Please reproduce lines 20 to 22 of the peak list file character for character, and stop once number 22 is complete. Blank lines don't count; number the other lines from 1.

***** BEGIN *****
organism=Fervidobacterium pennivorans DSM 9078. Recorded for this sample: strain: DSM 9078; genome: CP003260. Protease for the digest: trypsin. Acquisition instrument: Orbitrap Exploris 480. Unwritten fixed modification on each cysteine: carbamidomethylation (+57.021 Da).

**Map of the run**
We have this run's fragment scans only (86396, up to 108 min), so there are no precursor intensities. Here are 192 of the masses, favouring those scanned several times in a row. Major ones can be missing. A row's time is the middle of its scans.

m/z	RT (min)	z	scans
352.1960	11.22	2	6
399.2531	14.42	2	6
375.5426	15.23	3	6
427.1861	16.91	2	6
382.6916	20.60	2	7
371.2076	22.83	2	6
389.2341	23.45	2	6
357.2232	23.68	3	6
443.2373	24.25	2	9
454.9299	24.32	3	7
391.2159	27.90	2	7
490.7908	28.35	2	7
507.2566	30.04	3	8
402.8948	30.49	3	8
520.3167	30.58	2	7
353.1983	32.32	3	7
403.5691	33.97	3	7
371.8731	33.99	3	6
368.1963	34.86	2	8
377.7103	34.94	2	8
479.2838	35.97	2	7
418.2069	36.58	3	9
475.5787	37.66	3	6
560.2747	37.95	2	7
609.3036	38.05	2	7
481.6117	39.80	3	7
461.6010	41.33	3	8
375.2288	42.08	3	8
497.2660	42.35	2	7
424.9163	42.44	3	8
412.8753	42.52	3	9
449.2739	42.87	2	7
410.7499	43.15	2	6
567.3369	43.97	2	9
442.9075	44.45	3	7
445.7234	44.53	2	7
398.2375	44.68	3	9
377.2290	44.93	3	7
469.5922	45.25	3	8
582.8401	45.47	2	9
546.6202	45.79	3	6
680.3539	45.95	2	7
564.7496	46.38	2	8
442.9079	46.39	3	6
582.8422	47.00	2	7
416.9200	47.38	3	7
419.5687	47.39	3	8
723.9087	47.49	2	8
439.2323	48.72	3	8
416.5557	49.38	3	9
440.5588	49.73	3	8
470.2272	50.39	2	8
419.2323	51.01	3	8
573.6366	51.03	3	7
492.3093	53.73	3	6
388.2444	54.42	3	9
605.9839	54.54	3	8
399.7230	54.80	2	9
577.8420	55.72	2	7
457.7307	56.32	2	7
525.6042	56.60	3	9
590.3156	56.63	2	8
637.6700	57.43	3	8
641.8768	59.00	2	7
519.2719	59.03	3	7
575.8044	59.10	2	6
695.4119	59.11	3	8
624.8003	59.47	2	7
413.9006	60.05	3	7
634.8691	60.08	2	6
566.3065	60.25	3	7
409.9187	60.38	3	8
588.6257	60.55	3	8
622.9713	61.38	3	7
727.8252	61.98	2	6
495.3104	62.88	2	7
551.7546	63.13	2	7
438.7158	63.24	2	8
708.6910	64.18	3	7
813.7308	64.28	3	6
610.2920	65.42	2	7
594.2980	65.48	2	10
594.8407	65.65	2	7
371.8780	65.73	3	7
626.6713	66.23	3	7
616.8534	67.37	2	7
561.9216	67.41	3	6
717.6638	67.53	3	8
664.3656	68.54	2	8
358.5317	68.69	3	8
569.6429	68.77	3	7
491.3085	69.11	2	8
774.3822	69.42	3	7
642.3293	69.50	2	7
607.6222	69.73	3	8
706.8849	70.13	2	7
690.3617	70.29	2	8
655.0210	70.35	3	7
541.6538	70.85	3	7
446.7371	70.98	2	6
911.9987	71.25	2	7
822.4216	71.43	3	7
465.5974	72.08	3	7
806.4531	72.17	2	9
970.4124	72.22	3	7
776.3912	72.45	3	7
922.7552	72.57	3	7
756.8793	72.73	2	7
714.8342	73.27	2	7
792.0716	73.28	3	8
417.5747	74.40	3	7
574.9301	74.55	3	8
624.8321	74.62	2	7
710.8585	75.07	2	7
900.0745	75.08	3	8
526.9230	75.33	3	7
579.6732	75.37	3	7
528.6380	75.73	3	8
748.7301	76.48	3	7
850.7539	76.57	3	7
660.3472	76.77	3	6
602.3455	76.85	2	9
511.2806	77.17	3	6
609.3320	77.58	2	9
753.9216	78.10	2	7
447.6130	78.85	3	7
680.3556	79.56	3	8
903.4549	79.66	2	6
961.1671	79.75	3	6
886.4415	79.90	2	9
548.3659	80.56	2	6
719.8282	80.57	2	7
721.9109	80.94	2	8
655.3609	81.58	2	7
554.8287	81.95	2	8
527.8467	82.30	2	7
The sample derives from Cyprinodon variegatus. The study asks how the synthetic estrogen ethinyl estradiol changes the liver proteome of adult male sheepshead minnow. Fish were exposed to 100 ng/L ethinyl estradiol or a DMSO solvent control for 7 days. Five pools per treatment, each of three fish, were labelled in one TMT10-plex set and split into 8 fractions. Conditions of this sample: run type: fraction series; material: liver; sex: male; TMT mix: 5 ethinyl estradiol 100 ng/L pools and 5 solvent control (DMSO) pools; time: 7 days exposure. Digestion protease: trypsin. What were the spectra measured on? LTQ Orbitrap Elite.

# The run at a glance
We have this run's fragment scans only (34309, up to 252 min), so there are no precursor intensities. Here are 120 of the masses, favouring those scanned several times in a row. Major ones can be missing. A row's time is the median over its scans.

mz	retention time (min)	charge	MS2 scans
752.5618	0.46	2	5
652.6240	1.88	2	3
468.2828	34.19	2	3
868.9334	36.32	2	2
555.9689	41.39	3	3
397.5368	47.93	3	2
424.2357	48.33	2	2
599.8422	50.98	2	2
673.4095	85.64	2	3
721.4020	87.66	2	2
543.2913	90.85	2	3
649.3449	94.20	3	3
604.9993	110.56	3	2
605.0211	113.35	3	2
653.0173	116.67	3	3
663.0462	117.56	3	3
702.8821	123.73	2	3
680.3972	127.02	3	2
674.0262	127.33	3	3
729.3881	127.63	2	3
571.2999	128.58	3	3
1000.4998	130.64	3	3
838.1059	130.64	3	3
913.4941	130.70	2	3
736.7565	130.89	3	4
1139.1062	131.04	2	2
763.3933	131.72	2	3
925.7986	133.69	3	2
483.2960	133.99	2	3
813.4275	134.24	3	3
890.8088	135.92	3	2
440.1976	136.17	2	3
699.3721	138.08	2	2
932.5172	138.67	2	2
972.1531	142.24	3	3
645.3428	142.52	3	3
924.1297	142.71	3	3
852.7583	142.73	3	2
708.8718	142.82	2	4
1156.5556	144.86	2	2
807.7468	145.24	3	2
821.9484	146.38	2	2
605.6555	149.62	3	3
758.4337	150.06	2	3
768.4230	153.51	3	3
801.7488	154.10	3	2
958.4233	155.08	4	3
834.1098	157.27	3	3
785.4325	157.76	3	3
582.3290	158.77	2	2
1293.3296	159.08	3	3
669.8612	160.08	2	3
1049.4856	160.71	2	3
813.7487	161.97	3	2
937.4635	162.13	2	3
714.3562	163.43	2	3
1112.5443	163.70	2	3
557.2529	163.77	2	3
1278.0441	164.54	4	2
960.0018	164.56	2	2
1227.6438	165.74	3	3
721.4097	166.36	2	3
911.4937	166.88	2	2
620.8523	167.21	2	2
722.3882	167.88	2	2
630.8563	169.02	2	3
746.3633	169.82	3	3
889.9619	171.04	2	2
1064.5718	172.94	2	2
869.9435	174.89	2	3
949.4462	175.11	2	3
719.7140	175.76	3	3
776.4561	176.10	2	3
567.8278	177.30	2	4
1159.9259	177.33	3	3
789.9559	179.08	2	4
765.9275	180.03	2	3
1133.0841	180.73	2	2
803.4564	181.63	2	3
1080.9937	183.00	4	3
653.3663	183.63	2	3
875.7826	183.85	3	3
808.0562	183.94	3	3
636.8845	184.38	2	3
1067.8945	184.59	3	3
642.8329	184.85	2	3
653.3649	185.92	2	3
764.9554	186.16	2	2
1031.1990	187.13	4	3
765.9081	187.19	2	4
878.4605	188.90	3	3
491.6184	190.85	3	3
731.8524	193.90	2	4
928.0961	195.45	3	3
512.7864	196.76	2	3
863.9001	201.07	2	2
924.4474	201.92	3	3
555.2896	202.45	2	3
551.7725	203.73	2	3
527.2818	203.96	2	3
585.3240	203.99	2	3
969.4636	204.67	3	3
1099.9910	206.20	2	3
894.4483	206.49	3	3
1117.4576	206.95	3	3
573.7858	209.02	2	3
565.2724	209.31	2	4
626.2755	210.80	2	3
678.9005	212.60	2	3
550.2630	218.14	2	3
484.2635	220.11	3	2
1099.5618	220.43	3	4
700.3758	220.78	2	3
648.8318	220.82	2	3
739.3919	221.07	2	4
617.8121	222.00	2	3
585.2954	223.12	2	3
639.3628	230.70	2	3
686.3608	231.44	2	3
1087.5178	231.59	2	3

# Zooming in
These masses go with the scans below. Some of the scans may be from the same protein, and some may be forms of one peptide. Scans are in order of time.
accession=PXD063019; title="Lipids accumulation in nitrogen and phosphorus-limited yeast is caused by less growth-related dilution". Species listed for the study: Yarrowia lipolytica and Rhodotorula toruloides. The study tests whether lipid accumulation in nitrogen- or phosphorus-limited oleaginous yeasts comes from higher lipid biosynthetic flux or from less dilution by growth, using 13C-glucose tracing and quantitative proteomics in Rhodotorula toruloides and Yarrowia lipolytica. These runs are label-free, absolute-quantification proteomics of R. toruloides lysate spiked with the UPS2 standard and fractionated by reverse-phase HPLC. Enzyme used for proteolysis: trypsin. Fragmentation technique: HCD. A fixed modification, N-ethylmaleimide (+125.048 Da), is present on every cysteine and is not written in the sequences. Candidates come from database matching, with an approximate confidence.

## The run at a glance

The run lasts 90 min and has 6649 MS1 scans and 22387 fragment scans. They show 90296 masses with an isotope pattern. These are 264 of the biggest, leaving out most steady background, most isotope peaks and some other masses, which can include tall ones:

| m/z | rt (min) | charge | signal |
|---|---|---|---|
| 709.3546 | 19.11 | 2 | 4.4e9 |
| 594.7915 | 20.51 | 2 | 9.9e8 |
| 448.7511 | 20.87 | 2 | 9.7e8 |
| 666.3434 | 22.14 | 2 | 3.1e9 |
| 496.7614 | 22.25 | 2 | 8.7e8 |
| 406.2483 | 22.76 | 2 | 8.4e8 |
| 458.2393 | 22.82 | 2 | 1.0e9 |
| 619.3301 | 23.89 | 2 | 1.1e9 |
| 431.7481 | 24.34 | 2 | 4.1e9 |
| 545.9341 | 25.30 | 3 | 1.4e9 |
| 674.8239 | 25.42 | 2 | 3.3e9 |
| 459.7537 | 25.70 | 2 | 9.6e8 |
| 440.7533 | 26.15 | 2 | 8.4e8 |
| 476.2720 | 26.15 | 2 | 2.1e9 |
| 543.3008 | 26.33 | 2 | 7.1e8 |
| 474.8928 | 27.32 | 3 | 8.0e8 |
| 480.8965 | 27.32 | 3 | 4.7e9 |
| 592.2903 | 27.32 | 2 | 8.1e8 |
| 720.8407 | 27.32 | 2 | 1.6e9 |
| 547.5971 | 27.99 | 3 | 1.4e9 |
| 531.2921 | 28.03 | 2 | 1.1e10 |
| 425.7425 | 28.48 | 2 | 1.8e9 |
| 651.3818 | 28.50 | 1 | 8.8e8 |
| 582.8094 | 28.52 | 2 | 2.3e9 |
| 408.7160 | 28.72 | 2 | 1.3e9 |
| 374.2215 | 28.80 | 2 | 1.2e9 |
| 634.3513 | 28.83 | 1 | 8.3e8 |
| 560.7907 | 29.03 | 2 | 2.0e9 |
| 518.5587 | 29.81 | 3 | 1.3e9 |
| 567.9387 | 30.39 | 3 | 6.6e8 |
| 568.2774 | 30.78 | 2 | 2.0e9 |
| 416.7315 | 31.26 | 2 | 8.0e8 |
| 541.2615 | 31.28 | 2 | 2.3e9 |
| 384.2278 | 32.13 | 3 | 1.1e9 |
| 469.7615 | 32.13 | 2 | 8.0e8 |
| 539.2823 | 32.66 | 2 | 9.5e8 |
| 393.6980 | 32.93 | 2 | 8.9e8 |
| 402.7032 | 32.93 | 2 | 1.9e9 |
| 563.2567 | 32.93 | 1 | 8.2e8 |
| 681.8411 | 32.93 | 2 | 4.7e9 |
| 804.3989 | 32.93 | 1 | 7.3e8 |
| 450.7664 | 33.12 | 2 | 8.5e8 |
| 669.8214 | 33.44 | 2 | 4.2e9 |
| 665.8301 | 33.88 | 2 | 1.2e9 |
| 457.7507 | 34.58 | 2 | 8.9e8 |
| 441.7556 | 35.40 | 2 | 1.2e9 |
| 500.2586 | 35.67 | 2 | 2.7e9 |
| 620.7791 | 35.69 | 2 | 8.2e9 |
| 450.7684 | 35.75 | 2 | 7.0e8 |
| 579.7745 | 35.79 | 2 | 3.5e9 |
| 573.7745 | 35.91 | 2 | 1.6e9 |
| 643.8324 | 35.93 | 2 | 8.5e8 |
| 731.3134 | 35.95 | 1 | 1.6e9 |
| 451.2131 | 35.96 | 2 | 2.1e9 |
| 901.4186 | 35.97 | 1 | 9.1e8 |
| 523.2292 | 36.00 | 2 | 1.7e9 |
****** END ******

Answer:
353.1983	32.32	3	7
403.5691	33.97	3	7
371.8731	33.99	3	6